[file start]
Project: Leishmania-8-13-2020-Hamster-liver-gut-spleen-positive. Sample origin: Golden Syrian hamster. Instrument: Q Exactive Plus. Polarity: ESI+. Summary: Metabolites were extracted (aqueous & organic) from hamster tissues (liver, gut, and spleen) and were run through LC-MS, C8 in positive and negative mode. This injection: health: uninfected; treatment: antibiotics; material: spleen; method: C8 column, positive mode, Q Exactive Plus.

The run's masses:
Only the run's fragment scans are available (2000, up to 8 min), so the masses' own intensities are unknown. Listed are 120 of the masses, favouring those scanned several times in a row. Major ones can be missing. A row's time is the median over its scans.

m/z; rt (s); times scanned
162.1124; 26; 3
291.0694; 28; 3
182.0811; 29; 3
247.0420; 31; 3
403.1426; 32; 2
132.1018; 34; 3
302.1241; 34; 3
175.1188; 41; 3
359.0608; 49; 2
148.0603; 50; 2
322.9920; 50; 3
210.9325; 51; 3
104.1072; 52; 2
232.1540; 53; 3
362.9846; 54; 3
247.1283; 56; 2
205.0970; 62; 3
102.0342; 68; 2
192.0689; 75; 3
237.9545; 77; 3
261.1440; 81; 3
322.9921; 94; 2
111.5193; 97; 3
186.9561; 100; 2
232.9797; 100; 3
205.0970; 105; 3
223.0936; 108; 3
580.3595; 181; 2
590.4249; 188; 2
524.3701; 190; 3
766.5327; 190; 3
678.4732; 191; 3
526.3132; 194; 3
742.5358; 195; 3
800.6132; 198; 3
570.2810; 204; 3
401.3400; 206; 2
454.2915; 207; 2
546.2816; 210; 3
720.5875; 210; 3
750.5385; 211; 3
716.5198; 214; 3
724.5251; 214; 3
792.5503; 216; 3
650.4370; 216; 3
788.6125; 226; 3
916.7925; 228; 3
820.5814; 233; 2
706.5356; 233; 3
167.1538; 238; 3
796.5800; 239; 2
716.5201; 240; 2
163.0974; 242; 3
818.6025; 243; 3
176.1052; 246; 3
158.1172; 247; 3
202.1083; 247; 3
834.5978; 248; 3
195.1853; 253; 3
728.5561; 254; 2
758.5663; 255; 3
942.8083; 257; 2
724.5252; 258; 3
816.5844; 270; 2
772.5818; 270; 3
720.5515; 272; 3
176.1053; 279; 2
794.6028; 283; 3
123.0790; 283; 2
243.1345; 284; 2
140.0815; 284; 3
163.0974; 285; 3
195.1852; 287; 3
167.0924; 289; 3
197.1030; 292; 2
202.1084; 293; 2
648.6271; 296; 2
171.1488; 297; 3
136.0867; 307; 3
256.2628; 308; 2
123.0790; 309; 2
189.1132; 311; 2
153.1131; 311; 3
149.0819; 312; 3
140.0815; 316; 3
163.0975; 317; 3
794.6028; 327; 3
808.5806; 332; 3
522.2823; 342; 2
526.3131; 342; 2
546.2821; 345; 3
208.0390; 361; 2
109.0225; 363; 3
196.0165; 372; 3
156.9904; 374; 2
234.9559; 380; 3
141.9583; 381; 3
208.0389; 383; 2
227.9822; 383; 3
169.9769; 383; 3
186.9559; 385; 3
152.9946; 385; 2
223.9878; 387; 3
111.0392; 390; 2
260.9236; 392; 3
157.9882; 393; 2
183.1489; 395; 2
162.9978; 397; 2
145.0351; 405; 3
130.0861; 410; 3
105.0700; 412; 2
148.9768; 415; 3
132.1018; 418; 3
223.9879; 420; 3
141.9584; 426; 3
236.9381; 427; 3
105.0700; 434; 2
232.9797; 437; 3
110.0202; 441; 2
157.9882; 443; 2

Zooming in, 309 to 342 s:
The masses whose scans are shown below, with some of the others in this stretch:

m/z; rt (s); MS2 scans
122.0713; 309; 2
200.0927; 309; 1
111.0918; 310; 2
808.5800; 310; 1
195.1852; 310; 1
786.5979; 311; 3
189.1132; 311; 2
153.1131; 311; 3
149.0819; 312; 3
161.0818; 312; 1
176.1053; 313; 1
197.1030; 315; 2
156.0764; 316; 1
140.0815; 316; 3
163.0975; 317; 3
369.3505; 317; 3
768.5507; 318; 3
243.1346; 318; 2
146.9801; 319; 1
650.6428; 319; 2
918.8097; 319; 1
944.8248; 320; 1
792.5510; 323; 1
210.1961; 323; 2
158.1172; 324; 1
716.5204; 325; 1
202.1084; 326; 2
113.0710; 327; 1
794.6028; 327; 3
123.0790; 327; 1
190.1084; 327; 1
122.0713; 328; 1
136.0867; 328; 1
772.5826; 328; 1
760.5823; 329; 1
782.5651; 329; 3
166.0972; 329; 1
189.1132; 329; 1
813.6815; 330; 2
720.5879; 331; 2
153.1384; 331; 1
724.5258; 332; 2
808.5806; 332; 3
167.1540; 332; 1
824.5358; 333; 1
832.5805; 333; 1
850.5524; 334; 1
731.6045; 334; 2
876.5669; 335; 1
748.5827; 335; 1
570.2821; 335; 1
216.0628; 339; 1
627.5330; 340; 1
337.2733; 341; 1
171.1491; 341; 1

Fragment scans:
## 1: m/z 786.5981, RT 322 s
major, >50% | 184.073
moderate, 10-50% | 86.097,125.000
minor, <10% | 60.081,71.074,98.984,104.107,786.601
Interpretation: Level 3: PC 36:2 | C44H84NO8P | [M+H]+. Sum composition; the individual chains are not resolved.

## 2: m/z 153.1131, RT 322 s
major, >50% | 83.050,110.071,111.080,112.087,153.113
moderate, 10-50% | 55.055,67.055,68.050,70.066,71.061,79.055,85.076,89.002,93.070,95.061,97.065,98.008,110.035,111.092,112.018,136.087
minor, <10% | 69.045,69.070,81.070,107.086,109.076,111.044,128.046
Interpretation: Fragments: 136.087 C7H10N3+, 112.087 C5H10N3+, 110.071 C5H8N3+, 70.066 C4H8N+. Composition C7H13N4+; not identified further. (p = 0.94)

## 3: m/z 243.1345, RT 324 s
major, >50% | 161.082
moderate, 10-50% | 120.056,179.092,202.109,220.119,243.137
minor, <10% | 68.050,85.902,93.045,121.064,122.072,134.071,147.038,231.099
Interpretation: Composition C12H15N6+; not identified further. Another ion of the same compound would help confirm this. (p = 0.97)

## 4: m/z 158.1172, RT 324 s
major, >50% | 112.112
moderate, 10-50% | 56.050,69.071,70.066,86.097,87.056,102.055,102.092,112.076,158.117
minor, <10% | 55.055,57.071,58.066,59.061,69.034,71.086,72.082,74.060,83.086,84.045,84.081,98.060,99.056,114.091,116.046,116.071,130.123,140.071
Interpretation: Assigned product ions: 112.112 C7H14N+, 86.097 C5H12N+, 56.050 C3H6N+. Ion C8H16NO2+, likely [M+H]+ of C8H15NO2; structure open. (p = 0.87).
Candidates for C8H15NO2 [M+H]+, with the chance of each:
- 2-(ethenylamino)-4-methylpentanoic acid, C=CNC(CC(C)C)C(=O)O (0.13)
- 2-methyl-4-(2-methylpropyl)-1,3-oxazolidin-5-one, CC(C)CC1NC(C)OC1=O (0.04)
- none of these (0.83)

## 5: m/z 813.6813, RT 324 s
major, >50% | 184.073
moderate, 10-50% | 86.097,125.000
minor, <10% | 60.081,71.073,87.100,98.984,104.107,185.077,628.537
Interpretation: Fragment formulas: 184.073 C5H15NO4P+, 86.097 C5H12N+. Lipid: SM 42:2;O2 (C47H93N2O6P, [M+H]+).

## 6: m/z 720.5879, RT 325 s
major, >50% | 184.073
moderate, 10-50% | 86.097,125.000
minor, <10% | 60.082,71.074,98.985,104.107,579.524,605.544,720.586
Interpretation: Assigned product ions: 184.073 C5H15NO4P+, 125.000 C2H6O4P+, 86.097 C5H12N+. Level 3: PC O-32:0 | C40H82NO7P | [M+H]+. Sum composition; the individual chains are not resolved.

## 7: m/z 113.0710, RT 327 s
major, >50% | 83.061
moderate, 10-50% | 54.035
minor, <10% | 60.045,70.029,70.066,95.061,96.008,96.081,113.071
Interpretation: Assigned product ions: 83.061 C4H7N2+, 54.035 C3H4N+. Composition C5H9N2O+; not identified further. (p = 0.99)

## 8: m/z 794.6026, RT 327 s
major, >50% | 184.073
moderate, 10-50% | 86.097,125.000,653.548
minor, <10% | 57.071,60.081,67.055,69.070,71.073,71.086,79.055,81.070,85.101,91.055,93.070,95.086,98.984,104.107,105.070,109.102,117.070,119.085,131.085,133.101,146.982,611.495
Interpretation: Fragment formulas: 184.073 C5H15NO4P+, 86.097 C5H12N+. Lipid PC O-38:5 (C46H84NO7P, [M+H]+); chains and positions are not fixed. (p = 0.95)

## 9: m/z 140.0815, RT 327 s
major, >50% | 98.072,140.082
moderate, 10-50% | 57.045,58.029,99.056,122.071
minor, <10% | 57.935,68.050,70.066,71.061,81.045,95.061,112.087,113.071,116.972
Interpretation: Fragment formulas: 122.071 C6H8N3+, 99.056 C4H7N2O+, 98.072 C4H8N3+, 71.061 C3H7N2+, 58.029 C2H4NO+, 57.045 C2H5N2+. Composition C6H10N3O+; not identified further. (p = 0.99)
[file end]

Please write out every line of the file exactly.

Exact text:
Project: Leishmania-8-13-2020-Hamster-liver-gut-spleen-positive. Sample origin: Golden Syrian hamster. Instrument: Q Exactive Plus. Polarity: ESI+. Summary: Metabolites were extracted (aqueous & organic) from hamster tissues (liver, gut, and spleen) and were run through LC-MS, C8 in positive and negative mode. This injection: health: uninfected; treatment: antibiotics; material: spleen; method: C8 column, positive mode, Q Exactive Plus.

The run's masses:
Only the run's fragment scans are available (2000, up to 8 min), so the masses' own intensities are unknown. Listed are 120 of the masses, favouring those scanned several times in a row. Major ones can be missing. A row's time is the median over its scans.

m/z; rt (s); times scanned
162.1124; 26; 3
291.0694; 28; 3
182.0811; 29; 3
247.0420; 31; 3
403.1426; 32; 2
132.1018; 34; 3
302.1241; 34; 3
175.1188; 41; 3
359.0608; 49; 2
148.0603; 50; 2
322.9920; 50; 3
210.9325; 51; 3
104.1072; 52; 2
232.1540; 53; 3
362.9846; 54; 3
247.1283; 56; 2
205.0970; 62; 3
102.0342; 68; 2
192.0689; 75; 3
237.9545; 77; 3
261.1440; 81; 3
322.9921; 94; 2
111.5193; 97; 3
186.9561; 100; 2
232.9797; 100; 3
205.0970; 105; 3
223.0936; 108; 3
580.3595; 181; 2
590.4249; 188; 2
524.3701; 190; 3
766.5327; 190; 3
678.4732; 191; 3
526.3132; 194; 3
742.5358; 195; 3
800.6132; 198; 3
570.2810; 204; 3
401.3400; 206; 2
454.2915; 207; 2
546.2816; 210; 3
720.5875; 210; 3
750.5385; 211; 3
716.5198; 214; 3
724.5251; 214; 3
792.5503; 216; 3
650.4370; 216; 3
788.6125; 226; 3
916.7925; 228; 3
820.5814; 233; 2
706.5356; 233; 3
167.1538; 238; 3
796.5800; 239; 2
716.5201; 240; 2
163.0974; 242; 3
818.6025; 243; 3
176.1052; 246; 3
158.1172; 247; 3
202.1083; 247; 3
834.5978; 248; 3
195.1853; 253; 3
728.5561; 254; 2
758.5663; 255; 3
942.8083; 257; 2
724.5252; 258; 3
816.5844; 270; 2
772.5818; 270; 3
720.5515; 272; 3
176.1053; 279; 2
794.6028; 283; 3
123.0790; 283; 2
243.1345; 284; 2
140.0815; 284; 3
163.0974; 285; 3
195.1852; 287; 3
167.0924; 289; 3
197.1030; 292; 2
202.1084; 293; 2
648.6271; 296; 2
171.1488; 297; 3
136.0867; 307; 3
256.2628; 308; 2
123.0790; 309; 2
189.1132; 311; 2
153.1131; 311; 3
149.0819; 312; 3
140.0815; 316; 3
163.0975; 317; 3
794.6028; 327; 3
808.5806; 332; 3
522.2823; 342; 2
526.3131; 342; 2
546.2821; 345; 3
208.0390; 361; 2
109.0225; 363; 3
196.0165; 372; 3
156.9904; 374; 2
234.9559; 380; 3
141.9583; 381; 3
208.0389; 383; 2
227.9822; 383; 3
169.9769; 383; 3
186.9559; 385; 3
152.9946; 385; 2
223.9878; 387; 3
111.0392; 390; 2
260.9236; 392; 3
157.9882; 393; 2
183.1489; 395; 2
162.9978; 397; 2
145.0351; 405; 3
130.0861; 410; 3
105.0700; 412; 2
148.9768; 415; 3
132.1018; 418; 3
223.9879; 420; 3
141.9584; 426; 3
236.9381; 427; 3
105.0700; 434; 2
232.9797; 437; 3
110.0202; 441; 2
157.9882; 443; 2

Zooming in, 309 to 342 s:
The masses whose scans are shown below, with some of the others in this stretch:

m/z; rt (s); MS2 scans
122.0713; 309; 2
200.0927; 309; 1
111.0918; 310; 2
808.5800; 310; 1
195.1852; 310; 1
786.5979; 311; 3
189.1132; 311; 2
153.1131; 311; 3
149.0819; 312; 3
161.0818; 312; 1
176.1053; 313; 1
197.1030; 315; 2
156.0764; 316; 1
140.0815; 316; 3
163.0975; 317; 3
369.3505; 317; 3
768.5507; 318; 3
243.1346; 318; 2
146.9801; 319; 1
650.6428; 319; 2
918.8097; 319; 1
944.8248; 320; 1
792.5510; 323; 1
210.1961; 323; 2
158.1172; 324; 1
716.5204; 325; 1
202.1084; 326; 2
113.0710; 327; 1
794.6028; 327; 3
123.0790; 327; 1
190.1084; 327; 1
122.0713; 328; 1
136.0867; 328; 1
772.5826; 328; 1
760.5823; 329; 1
782.5651; 329; 3
166.0972; 329; 1
189.1132; 329; 1
813.6815; 330; 2
720.5879; 331; 2
153.1384; 331; 1
724.5258; 332; 2
808.5806; 332; 3
167.1540; 332; 1
824.5358; 333; 1
832.5805; 333; 1
850.5524; 334; 1
731.6045; 334; 2
876.5669; 335; 1
748.5827; 335; 1
570.2821; 335; 1
216.0628; 339; 1
627.5330; 340; 1
337.2733; 341; 1
171.1491; 341; 1

Fragment scans:
## 1: m/z 786.5981, RT 322 s
major, >50% | 184.073
moderate, 10-50% | 86.097,125.000
minor, <10% | 60.081,71.074,98.984,104.107,786.601
Interpretation: Level 3: PC 36:2 | C44H84NO8P | [M+H]+. Sum composition; the individual chains are not resolved.

## 2: m/z 153.1131, RT 322 s
major, >50% | 83.050,110.071,111.080,112.087,153.113
moderate, 10-50% | 55.055,67.055,68.050,70.066,71.061,79.055,85.076,89.002,93.070,95.061,97.065,98.008,110.035,111.092,112.018,136.087
minor, <10% | 69.045,69.070,81.070,107.086,109.076,111.044,128.046
Interpretation: Fragments: 136.087 C7H10N3+, 112.087 C5H10N3+, 110.071 C5H8N3+, 70.066 C4H8N+. Composition C7H13N4+; not identified further. (p = 0.94)

## 3: m/z 243.1345, RT 324 s
major, >50% | 161.082
moderate, 10-50% | 120.056,179.092,202.109,220.119,243.137
minor, <10% | 68.050,85.902,93.045,121.064,122.072,134.071,147.038,231.099
Interpretation: Composition C12H15N6+; not identified further. Another ion of the same compound would help confirm this. (p = 0.97)

## 4: m/z 158.1172, RT 324 s
major, >50% | 112.112
moderate, 10-50% | 56.050,69.071,70.066,86.097,87.056,102.055,102.092,112.076,158.117
minor, <10% | 55.055,57.071,58.066,59.061,69.034,71.086,72.082,74.060,83.086,84.045,84.081,98.060,99.056,114.091,116.046,116.071,130.123,140.071
Interpretation: Assigned product ions: 112.112 C7H14N+, 86.097 C5H12N+, 56.050 C3H6N+. Ion C8H16NO2+, likely [M+H]+ of C8H15NO2; structure open. (p = 0.87).
Candidates for C8H15NO2 [M+H]+, with the chance of each:
- 2-(ethenylamino)-4-methylpentanoic acid, C=CNC(CC(C)C)C(=O)O (0.13)
- 2-methyl-4-(2-methylpropyl)-1,3-oxazolidin-5-one, CC(C)CC1NC(C)OC1=O (0.04)
- none of these (0.83)

## 5: m/z 813.6813, RT 324 s
major, >50% | 184.073
moderate, 10-50% | 86.097,125.000
minor, <10% | 60.081,71.073,87.100,98.984,104.107,185.077,628.537
Interpretation: Fragment formulas: 184.073 C5H15NO4P+, 86.097 C5H12N+. Lipid: SM 42:2;O2 (C47H93N2O6P, [M+H]+).

## 6: m/z 720.5879, RT 325 s
major, >50% | 184.073
moderate, 10-50% | 86.097,125.000
minor, <10% | 60.082,71.074,98.985,104.107,579.524,605.544,720.586
Interpretation: Assigned product ions: 184.073 C5H15NO4P+, 125.000 C2H6O4P+, 86.097 C5H12N+. Level 3: PC O-32:0 | C40H82NO7P | [M+H]+. Sum composition; the individual chains are not resolved.

## 7: m/z 113.0710, RT 327 s
major, >50% | 83.061
moderate, 10-50% | 54.035
minor, <10% | 60.045,70.029,70.066,95.061,96.008,96.081,113.071
Interpretation: Assigned product ions: 83.061 C4H7N2+, 54.035 C3H4N+. Composition C5H9N2O+; not identified further. (p = 0.99)

## 8: m/z 794.6026, RT 327 s
major, >50% | 184.073
moderate, 10-50% | 86.097,125.000,653.548
minor, <10% | 57.071,60.081,67.055,69.070,71.073,71.086,79.055,81.070,85.101,91.055,93.070,95.086,98.984,104.107,105.070,109.102,117.070,119.085,131.085,133.101,146.982,611.495
Interpretation: Fragment formulas: 184.073 C5H15NO4P+, 86.097 C5H12N+. Lipid PC O-38:5 (C46H84NO7P, [M+H]+); chains and positions are not fixed. (p = 0.95)

## 9: m/z 140.0815, RT 327 s
major, >50% | 98.072,140.082
moderate, 10-50% | 57.045,58.029,99.056,122.071
minor, <10% | 57.935,68.050,70.066,71.061,81.045,95.061,112.087,113.071,116.972
Interpretation: Fragment formulas: 122.071 C6H8N3+, 99.056 C4H7N2O+, 98.072 C4H8N3+, 71.061 C3H7N2+, 58.029 C2H4NO+, 57.045 C2H5N2+. Composition C6H10N3O+; not identified further. (p = 0.99)